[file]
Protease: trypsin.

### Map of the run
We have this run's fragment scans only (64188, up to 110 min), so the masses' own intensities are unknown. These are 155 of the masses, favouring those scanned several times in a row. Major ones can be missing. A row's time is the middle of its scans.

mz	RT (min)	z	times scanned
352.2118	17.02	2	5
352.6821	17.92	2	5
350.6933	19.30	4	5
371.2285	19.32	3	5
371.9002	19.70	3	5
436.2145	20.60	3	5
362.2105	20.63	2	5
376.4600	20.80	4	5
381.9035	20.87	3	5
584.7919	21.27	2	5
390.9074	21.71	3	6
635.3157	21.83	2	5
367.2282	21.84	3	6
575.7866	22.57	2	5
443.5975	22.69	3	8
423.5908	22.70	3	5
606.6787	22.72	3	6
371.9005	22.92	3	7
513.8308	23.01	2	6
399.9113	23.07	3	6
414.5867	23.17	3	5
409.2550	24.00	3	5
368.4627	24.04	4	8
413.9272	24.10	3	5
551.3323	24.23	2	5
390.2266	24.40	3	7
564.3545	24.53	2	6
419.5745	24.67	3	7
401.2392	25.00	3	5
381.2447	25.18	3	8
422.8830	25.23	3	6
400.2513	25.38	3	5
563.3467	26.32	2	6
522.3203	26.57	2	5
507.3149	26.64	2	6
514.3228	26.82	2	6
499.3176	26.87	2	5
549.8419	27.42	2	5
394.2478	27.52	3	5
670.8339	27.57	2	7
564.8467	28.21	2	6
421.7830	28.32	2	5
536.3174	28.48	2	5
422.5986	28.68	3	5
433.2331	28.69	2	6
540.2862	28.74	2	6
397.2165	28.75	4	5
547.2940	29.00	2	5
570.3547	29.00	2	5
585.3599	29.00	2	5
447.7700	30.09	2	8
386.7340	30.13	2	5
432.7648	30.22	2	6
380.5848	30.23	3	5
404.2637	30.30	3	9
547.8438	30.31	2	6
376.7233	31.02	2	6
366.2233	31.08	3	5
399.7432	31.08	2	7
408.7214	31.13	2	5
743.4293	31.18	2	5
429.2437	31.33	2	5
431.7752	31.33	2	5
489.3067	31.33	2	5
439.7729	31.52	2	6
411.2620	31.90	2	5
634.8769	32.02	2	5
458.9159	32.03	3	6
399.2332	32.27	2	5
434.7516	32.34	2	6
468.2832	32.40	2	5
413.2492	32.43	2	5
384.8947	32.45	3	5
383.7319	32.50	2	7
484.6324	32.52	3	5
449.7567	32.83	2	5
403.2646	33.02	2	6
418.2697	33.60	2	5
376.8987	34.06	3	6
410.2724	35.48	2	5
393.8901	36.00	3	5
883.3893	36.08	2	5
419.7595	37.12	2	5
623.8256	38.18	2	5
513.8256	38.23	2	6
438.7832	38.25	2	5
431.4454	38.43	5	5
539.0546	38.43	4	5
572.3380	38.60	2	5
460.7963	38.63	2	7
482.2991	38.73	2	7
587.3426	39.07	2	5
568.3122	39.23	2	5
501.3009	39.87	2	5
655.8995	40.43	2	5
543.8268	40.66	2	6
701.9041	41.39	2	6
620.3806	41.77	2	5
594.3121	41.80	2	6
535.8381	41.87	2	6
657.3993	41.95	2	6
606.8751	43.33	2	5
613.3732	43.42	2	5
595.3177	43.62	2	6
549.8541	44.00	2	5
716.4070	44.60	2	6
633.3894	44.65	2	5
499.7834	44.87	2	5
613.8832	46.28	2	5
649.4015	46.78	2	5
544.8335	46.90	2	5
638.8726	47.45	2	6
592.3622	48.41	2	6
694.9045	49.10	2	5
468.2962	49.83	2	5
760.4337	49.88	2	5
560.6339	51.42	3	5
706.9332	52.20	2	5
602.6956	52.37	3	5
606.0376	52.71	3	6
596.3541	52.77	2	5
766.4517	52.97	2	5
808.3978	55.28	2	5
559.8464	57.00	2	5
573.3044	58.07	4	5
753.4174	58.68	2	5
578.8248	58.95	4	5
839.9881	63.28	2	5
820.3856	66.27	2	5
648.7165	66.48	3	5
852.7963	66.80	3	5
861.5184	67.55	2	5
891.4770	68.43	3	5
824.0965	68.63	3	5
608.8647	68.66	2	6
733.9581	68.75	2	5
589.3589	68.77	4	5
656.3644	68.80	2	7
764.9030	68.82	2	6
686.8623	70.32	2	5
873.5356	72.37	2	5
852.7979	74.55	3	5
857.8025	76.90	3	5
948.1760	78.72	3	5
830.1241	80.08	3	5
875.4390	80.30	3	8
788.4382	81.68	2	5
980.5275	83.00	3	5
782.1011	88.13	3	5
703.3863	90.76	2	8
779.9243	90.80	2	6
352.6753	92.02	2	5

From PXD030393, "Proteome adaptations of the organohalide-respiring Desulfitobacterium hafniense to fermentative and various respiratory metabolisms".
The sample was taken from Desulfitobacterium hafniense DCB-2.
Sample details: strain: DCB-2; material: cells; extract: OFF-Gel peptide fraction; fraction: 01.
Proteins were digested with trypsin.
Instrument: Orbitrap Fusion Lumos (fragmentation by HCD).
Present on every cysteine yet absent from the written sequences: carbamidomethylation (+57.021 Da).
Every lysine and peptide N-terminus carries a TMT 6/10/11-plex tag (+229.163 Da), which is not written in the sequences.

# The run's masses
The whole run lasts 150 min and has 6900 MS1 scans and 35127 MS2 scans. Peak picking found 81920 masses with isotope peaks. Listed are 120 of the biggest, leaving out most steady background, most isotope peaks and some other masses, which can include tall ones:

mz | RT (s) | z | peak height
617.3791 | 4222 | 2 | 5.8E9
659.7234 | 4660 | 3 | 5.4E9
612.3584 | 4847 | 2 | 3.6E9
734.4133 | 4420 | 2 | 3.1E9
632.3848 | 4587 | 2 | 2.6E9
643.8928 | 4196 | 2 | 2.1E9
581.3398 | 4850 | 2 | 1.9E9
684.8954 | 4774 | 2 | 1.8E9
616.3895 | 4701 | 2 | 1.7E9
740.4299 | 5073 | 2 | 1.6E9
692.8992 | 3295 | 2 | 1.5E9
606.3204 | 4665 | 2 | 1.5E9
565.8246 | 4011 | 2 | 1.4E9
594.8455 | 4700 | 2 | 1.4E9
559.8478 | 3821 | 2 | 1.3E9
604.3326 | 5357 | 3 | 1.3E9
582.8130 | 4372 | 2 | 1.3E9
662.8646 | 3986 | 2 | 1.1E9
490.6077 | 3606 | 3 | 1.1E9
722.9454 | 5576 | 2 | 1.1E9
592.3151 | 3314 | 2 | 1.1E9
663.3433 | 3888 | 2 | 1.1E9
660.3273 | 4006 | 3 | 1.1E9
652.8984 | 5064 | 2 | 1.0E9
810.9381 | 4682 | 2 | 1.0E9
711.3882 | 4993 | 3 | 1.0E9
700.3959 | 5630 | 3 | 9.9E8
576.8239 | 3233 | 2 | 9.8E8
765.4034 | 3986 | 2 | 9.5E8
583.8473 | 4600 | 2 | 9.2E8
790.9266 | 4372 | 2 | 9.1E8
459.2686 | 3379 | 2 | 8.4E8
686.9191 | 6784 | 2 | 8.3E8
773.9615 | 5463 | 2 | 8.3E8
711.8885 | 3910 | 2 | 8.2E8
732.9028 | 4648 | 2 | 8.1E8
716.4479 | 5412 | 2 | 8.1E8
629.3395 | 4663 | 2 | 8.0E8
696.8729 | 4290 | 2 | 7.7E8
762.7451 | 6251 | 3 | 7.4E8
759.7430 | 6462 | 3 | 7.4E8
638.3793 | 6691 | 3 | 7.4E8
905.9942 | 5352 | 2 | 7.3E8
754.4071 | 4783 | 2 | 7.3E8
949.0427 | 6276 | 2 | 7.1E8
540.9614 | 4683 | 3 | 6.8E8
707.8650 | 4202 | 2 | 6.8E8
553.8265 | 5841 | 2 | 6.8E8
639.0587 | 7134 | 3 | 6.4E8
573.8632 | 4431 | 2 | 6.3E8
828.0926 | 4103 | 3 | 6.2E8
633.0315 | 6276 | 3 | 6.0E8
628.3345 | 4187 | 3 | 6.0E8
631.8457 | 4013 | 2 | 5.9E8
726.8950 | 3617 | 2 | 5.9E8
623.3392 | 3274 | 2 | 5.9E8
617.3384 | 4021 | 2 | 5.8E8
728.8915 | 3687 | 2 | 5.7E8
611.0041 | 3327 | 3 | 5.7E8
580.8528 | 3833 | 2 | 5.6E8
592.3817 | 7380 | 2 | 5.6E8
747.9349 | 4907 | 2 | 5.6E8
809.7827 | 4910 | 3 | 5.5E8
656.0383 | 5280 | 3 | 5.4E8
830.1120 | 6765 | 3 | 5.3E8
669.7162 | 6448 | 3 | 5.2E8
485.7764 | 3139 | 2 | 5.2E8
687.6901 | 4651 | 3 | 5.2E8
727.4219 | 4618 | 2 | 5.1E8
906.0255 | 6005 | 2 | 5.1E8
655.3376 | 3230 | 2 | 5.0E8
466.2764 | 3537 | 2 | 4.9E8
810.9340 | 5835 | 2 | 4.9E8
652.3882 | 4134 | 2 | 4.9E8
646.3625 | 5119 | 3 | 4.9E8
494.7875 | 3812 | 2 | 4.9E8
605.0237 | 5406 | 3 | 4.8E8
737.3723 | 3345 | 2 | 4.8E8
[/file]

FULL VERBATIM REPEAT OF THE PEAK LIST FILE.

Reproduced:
Protease: trypsin.

### Map of the run
We have this run's fragment scans only (64188, up to 110 min), so the masses' own intensities are unknown. These are 155 of the masses, favouring those scanned several times in a row. Major ones can be missing. A row's time is the middle of its scans.

mz	RT (min)	z	times scanned
352.2118	17.02	2	5
352.6821	17.92	2	5
350.6933	19.30	4	5
371.2285	19.32	3	5
371.9002	19.70	3	5
436.2145	20.60	3	5
362.2105	20.63	2	5
376.4600	20.80	4	5
381.9035	20.87	3	5
584.7919	21.27	2	5
390.9074	21.71	3	6
635.3157	21.83	2	5
367.2282	21.84	3	6
575.7866	22.57	2	5
443.5975	22.69	3	8
423.5908	22.70	3	5
606.6787	22.72	3	6
371.9005	22.92	3	7
513.8308	23.01	2	6
399.9113	23.07	3	6
414.5867	23.17	3	5
409.2550	24.00	3	5
368.4627	24.04	4	8
413.9272	24.10	3	5
551.3323	24.23	2	5
390.2266	24.40	3	7
564.3545	24.53	2	6
419.5745	24.67	3	7
401.2392	25.00	3	5
381.2447	25.18	3	8
422.8830	25.23	3	6
400.2513	25.38	3	5
563.3467	26.32	2	6
522.3203	26.57	2	5
507.3149	26.64	2	6
514.3228	26.82	2	6
499.3176	26.87	2	5
549.8419	27.42	2	5
394.2478	27.52	3	5
670.8339	27.57	2	7
564.8467	28.21	2	6
421.7830	28.32	2	5
536.3174	28.48	2	5
422.5986	28.68	3	5
433.2331	28.69	2	6
540.2862	28.74	2	6
397.2165	28.75	4	5
547.2940	29.00	2	5
570.3547	29.00	2	5
585.3599	29.00	2	5
447.7700	30.09	2	8
386.7340	30.13	2	5
432.7648	30.22	2	6
380.5848	30.23	3	5
404.2637	30.30	3	9
547.8438	30.31	2	6
376.7233	31.02	2	6
366.2233	31.08	3	5
399.7432	31.08	2	7
408.7214	31.13	2	5
743.4293	31.18	2	5
429.2437	31.33	2	5
431.7752	31.33	2	5
489.3067	31.33	2	5
439.7729	31.52	2	6
411.2620	31.90	2	5
634.8769	32.02	2	5
458.9159	32.03	3	6
399.2332	32.27	2	5
434.7516	32.34	2	6
468.2832	32.40	2	5
413.2492	32.43	2	5
384.8947	32.45	3	5
383.7319	32.50	2	7
484.6324	32.52	3	5
449.7567	32.83	2	5
403.2646	33.02	2	6
418.2697	33.60	2	5
376.8987	34.06	3	6
410.2724	35.48	2	5
393.8901	36.00	3	5
883.3893	36.08	2	5
419.7595	37.12	2	5
623.8256	38.18	2	5
513.8256	38.23	2	6
438.7832	38.25	2	5
431.4454	38.43	5	5
539.0546	38.43	4	5
572.3380	38.60	2	5
460.7963	38.63	2	7
482.2991	38.73	2	7
587.3426	39.07	2	5
568.3122	39.23	2	5
501.3009	39.87	2	5
655.8995	40.43	2	5
543.8268	40.66	2	6
701.9041	41.39	2	6
620.3806	41.77	2	5
594.3121	41.80	2	6
535.8381	41.87	2	6
657.3993	41.95	2	6
606.8751	43.33	2	5
613.3732	43.42	2	5
595.3177	43.62	2	6
549.8541	44.00	2	5
716.4070	44.60	2	6
633.3894	44.65	2	5
499.7834	44.87	2	5
613.8832	46.28	2	5
649.4015	46.78	2	5
544.8335	46.90	2	5
638.8726	47.45	2	6
592.3622	48.41	2	6
694.9045	49.10	2	5
468.2962	49.83	2	5
760.4337	49.88	2	5
560.6339	51.42	3	5
706.9332	52.20	2	5
602.6956	52.37	3	5
606.0376	52.71	3	6
596.3541	52.77	2	5
766.4517	52.97	2	5
808.3978	55.28	2	5
559.8464	57.00	2	5
573.3044	58.07	4	5
753.4174	58.68	2	5
578.8248	58.95	4	5
839.9881	63.28	2	5
820.3856	66.27	2	5
648.7165	66.48	3	5
852.7963	66.80	3	5
861.5184	67.55	2	5
891.4770	68.43	3	5
824.0965	68.63	3	5
608.8647	68.66	2	6
733.9581	68.75	2	5
589.3589	68.77	4	5
656.3644	68.80	2	7
764.9030	68.82	2	6
686.8623	70.32	2	5
873.5356	72.37	2	5
852.7979	74.55	3	5
857.8025	76.90	3	5
948.1760	78.72	3	5
830.1241	80.08	3	5
875.4390	80.30	3	8
788.4382	81.68	2	5
980.5275	83.00	3	5
782.1011	88.13	3	5
703.3863	90.76	2	8
779.9243	90.80	2	6
352.6753	92.02	2	5

From PXD030393, "Proteome adaptations of the organohalide-respiring Desulfitobacterium hafniense to fermentative and various respiratory metabolisms".
The sample was taken from Desulfitobacterium hafniense DCB-2.
Sample details: strain: DCB-2; material: cells; extract: OFF-Gel peptide fraction; fraction: 01.
Proteins were digested with trypsin.
Instrument: Orbitrap Fusion Lumos (fragmentation by HCD).
Present on every cysteine yet absent from the written sequences: carbamidomethylation (+57.021 Da).
Every lysine and peptide N-terminus carries a TMT 6/10/11-plex tag (+229.163 Da), which is not written in the sequences.

# The run's masses
The whole run lasts 150 min and has 6900 MS1 scans and 35127 MS2 scans. Peak picking found 81920 masses with isotope peaks. Listed are 120 of the biggest, leaving out most steady background, most isotope peaks and some other masses, which can include tall ones:

mz | RT (s) | z | peak height
617.3791 | 4222 | 2 | 5.8E9
659.7234 | 4660 | 3 | 5.4E9
612.3584 | 4847 | 2 | 3.6E9
734.4133 | 4420 | 2 | 3.1E9
632.3848 | 4587 | 2 | 2.6E9
643.8928 | 4196 | 2 | 2.1E9
581.3398 | 4850 | 2 | 1.9E9
684.8954 | 4774 | 2 | 1.8E9
616.3895 | 4701 | 2 | 1.7E9
740.4299 | 5073 | 2 | 1.6E9
692.8992 | 3295 | 2 | 1.5E9
606.3204 | 4665 | 2 | 1.5E9
565.8246 | 4011 | 2 | 1.4E9
594.8455 | 4700 | 2 | 1.4E9
559.8478 | 3821 | 2 | 1.3E9
604.3326 | 5357 | 3 | 1.3E9
582.8130 | 4372 | 2 | 1.3E9
662.8646 | 3986 | 2 | 1.1E9
490.6077 | 3606 | 3 | 1.1E9
722.9454 | 5576 | 2 | 1.1E9
592.3151 | 3314 | 2 | 1.1E9
663.3433 | 3888 | 2 | 1.1E9
660.3273 | 4006 | 3 | 1.1E9
652.8984 | 5064 | 2 | 1.0E9
810.9381 | 4682 | 2 | 1.0E9
711.3882 | 4993 | 3 | 1.0E9
700.3959 | 5630 | 3 | 9.9E8
576.8239 | 3233 | 2 | 9.8E8
765.4034 | 3986 | 2 | 9.5E8
583.8473 | 4600 | 2 | 9.2E8
790.9266 | 4372 | 2 | 9.1E8
459.2686 | 3379 | 2 | 8.4E8
686.9191 | 6784 | 2 | 8.3E8
773.9615 | 5463 | 2 | 8.3E8
711.8885 | 3910 | 2 | 8.2E8
732.9028 | 4648 | 2 | 8.1E8
716.4479 | 5412 | 2 | 8.1E8
629.3395 | 4663 | 2 | 8.0E8
696.8729 | 4290 | 2 | 7.7E8
762.7451 | 6251 | 3 | 7.4E8
759.7430 | 6462 | 3 | 7.4E8
638.3793 | 6691 | 3 | 7.4E8
905.9942 | 5352 | 2 | 7.3E8
754.4071 | 4783 | 2 | 7.3E8
949.0427 | 6276 | 2 | 7.1E8
540.9614 | 4683 | 3 | 6.8E8
707.8650 | 4202 | 2 | 6.8E8
553.8265 | 5841 | 2 | 6.8E8
639.0587 | 7134 | 3 | 6.4E8
573.8632 | 4431 | 2 | 6.3E8
828.0926 | 4103 | 3 | 6.2E8
633.0315 | 6276 | 3 | 6.0E8
628.3345 | 4187 | 3 | 6.0E8
631.8457 | 4013 | 2 | 5.9E8
726.8950 | 3617 | 2 | 5.9E8
623.3392 | 3274 | 2 | 5.9E8
617.3384 | 4021 | 2 | 5.8E8
728.8915 | 3687 | 2 | 5.7E8
611.0041 | 3327 | 3 | 5.7E8
580.8528 | 3833 | 2 | 5.6E8
592.3817 | 7380 | 2 | 5.6E8
747.9349 | 4907 | 2 | 5.6E8
809.7827 | 4910 | 3 | 5.5E8
656.0383 | 5280 | 3 | 5.4E8
830.1120 | 6765 | 3 | 5.3E8
669.7162 | 6448 | 3 | 5.2E8
485.7764 | 3139 | 2 | 5.2E8
687.6901 | 4651 | 3 | 5.2E8
727.4219 | 4618 | 2 | 5.1E8
906.0255 | 6005 | 2 | 5.1E8
655.3376 | 3230 | 2 | 5.0E8
466.2764 | 3537 | 2 | 4.9E8
810.9340 | 5835 | 2 | 4.9E8
652.3882 | 4134 | 2 | 4.9E8
646.3625 | 5119 | 3 | 4.9E8
494.7875 | 3812 | 2 | 4.9E8
605.0237 | 5406 | 3 | 4.8E8
737.3723 | 3345 | 2 | 4.8E8